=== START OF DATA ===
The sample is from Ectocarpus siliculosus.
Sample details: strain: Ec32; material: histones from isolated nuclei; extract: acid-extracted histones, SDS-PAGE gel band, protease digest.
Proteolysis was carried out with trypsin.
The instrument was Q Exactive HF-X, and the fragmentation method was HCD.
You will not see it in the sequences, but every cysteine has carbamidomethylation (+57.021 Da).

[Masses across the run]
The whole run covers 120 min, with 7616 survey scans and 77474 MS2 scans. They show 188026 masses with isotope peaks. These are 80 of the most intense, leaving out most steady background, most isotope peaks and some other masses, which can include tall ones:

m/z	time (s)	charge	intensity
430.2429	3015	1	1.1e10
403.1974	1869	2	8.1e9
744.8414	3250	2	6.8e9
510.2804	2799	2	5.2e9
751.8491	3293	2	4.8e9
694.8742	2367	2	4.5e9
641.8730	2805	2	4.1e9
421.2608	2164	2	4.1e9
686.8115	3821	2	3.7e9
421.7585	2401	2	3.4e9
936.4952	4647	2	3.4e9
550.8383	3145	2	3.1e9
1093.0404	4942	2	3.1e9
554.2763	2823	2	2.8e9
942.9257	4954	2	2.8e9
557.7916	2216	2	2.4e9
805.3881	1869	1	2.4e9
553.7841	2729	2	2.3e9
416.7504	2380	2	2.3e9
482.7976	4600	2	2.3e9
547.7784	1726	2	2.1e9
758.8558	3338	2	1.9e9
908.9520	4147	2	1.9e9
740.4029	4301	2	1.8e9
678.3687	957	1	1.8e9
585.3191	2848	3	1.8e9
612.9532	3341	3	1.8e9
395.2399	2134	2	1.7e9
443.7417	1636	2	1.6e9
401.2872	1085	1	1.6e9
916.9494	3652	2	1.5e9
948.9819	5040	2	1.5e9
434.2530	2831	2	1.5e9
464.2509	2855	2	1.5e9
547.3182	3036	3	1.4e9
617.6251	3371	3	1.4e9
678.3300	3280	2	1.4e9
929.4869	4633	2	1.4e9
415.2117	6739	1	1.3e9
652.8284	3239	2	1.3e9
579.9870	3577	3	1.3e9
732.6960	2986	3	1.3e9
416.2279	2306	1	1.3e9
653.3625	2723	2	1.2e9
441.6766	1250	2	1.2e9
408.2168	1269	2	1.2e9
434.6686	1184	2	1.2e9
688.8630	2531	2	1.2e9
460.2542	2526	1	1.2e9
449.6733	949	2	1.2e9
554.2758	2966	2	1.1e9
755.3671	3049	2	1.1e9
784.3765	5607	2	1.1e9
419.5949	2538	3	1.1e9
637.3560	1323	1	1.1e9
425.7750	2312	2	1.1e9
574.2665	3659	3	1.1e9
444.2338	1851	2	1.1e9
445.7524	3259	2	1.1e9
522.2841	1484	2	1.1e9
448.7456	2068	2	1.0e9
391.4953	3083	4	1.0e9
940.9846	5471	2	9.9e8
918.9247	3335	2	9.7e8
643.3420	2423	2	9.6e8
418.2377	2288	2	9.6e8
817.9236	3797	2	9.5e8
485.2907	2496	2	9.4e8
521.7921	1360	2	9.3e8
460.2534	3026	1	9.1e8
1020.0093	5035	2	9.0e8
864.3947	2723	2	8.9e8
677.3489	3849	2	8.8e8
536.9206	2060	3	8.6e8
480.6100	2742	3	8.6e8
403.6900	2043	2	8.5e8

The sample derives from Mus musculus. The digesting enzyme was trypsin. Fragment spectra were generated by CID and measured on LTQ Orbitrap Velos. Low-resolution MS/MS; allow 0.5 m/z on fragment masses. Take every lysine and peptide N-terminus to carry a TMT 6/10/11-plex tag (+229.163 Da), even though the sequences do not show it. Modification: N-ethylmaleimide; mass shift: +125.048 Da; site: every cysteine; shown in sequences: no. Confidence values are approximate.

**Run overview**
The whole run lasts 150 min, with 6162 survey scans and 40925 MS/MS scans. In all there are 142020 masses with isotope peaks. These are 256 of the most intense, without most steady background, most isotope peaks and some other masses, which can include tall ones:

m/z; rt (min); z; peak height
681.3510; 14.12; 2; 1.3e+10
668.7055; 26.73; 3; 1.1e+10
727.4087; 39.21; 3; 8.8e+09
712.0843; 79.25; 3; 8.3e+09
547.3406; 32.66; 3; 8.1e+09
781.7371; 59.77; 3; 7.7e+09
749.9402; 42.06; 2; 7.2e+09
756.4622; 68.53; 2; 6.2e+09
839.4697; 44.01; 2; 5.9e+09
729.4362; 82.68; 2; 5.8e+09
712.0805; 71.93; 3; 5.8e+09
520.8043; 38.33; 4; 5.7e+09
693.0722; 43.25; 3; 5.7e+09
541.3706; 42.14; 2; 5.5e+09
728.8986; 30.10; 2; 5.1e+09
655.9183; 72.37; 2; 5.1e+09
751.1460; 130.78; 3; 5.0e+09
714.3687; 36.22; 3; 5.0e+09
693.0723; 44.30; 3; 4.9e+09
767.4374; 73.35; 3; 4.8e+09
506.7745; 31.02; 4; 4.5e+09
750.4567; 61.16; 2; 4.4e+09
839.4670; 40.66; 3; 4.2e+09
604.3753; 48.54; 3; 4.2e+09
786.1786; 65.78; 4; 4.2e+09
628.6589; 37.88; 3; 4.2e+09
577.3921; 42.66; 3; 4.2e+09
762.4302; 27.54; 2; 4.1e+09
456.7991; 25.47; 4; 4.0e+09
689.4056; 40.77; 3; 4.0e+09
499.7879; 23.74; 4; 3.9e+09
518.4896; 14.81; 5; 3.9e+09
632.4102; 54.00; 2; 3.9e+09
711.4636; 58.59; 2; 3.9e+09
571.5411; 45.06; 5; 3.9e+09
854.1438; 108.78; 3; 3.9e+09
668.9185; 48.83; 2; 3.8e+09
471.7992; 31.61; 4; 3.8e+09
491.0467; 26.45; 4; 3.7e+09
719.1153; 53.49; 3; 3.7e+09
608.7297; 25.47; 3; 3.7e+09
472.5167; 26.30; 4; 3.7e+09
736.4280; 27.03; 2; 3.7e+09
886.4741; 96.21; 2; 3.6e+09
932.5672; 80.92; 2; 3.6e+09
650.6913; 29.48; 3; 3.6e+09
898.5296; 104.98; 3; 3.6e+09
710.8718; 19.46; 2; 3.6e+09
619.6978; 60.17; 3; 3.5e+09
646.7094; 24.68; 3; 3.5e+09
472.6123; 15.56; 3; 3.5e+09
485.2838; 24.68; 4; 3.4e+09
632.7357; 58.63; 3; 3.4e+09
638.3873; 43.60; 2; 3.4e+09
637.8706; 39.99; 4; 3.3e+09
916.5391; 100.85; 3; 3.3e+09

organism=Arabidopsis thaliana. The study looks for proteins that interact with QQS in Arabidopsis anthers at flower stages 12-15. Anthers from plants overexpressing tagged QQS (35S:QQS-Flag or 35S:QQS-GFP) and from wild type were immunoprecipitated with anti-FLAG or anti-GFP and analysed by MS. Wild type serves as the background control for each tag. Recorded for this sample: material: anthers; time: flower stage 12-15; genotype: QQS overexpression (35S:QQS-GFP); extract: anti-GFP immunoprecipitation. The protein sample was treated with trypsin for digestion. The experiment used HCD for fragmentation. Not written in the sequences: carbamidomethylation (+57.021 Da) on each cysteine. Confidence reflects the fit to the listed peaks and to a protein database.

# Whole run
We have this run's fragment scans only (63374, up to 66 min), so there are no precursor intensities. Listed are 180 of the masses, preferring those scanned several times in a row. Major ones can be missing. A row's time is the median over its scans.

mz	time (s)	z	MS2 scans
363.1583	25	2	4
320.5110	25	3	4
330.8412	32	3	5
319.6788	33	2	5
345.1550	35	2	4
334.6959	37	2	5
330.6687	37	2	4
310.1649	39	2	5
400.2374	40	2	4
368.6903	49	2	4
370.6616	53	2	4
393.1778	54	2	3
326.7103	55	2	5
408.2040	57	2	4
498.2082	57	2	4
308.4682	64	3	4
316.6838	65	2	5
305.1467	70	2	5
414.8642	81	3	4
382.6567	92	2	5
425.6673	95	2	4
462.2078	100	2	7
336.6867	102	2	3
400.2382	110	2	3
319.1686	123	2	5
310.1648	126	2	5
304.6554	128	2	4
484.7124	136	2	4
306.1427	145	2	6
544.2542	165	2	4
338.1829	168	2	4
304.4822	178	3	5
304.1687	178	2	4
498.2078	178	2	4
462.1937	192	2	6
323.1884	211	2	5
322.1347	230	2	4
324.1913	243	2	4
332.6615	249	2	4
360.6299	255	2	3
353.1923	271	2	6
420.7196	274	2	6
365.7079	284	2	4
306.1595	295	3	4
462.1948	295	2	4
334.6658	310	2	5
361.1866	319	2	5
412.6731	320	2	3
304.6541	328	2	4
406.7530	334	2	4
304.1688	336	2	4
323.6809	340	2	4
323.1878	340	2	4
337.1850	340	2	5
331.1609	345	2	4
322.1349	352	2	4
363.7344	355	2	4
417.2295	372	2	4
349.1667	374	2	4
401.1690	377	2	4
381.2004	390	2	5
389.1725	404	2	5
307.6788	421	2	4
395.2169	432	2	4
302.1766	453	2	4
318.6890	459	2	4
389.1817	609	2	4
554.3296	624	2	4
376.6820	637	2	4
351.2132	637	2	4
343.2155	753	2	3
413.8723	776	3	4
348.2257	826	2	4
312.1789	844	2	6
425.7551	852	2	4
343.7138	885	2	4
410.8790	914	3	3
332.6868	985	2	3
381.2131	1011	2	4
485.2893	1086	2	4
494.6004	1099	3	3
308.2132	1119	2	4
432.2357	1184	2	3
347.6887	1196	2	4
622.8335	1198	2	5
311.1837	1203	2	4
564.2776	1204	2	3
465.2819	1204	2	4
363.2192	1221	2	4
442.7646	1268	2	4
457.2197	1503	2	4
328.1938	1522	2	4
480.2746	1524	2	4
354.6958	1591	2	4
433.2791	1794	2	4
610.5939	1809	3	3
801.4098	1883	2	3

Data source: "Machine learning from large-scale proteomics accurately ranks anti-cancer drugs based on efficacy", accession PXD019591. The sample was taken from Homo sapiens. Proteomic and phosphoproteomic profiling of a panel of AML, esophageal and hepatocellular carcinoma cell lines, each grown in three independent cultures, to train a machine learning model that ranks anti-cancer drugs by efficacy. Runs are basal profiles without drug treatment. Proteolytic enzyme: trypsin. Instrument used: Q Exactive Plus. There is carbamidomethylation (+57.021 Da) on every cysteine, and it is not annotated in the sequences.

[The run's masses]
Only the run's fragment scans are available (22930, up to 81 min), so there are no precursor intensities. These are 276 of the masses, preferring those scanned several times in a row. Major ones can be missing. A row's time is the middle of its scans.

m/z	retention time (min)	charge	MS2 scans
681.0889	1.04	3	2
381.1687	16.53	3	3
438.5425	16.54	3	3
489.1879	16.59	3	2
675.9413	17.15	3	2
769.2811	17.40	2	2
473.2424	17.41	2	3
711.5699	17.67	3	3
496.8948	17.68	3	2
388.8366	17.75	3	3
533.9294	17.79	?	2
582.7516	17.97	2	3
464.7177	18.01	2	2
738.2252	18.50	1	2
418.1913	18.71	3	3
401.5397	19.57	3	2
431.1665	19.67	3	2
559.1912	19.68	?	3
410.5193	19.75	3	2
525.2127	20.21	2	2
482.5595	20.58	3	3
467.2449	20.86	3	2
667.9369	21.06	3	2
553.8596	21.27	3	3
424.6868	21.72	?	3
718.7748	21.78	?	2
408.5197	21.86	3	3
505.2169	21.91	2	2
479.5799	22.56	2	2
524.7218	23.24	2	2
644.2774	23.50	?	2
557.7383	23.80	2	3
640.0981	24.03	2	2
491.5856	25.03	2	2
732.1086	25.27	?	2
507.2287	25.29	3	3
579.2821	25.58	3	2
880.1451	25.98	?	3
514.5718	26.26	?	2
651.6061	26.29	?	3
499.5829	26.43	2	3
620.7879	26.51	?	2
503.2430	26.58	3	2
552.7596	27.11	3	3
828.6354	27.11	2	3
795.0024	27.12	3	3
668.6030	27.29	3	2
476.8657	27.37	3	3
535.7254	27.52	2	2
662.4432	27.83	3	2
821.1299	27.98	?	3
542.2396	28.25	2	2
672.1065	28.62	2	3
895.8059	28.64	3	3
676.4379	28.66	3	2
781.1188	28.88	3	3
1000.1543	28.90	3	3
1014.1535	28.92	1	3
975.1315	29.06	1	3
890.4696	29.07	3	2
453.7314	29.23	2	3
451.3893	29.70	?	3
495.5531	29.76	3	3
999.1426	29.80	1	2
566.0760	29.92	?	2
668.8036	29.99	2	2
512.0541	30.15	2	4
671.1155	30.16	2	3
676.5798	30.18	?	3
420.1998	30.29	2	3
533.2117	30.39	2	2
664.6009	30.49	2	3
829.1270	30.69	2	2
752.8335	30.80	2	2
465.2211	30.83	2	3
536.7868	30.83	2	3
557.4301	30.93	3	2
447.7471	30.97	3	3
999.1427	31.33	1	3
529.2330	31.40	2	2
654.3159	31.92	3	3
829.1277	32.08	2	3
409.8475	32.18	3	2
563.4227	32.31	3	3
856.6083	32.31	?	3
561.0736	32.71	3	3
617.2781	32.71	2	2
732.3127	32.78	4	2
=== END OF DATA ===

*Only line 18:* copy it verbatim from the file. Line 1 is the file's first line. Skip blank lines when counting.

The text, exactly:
421.7585	2401	2	3.4e9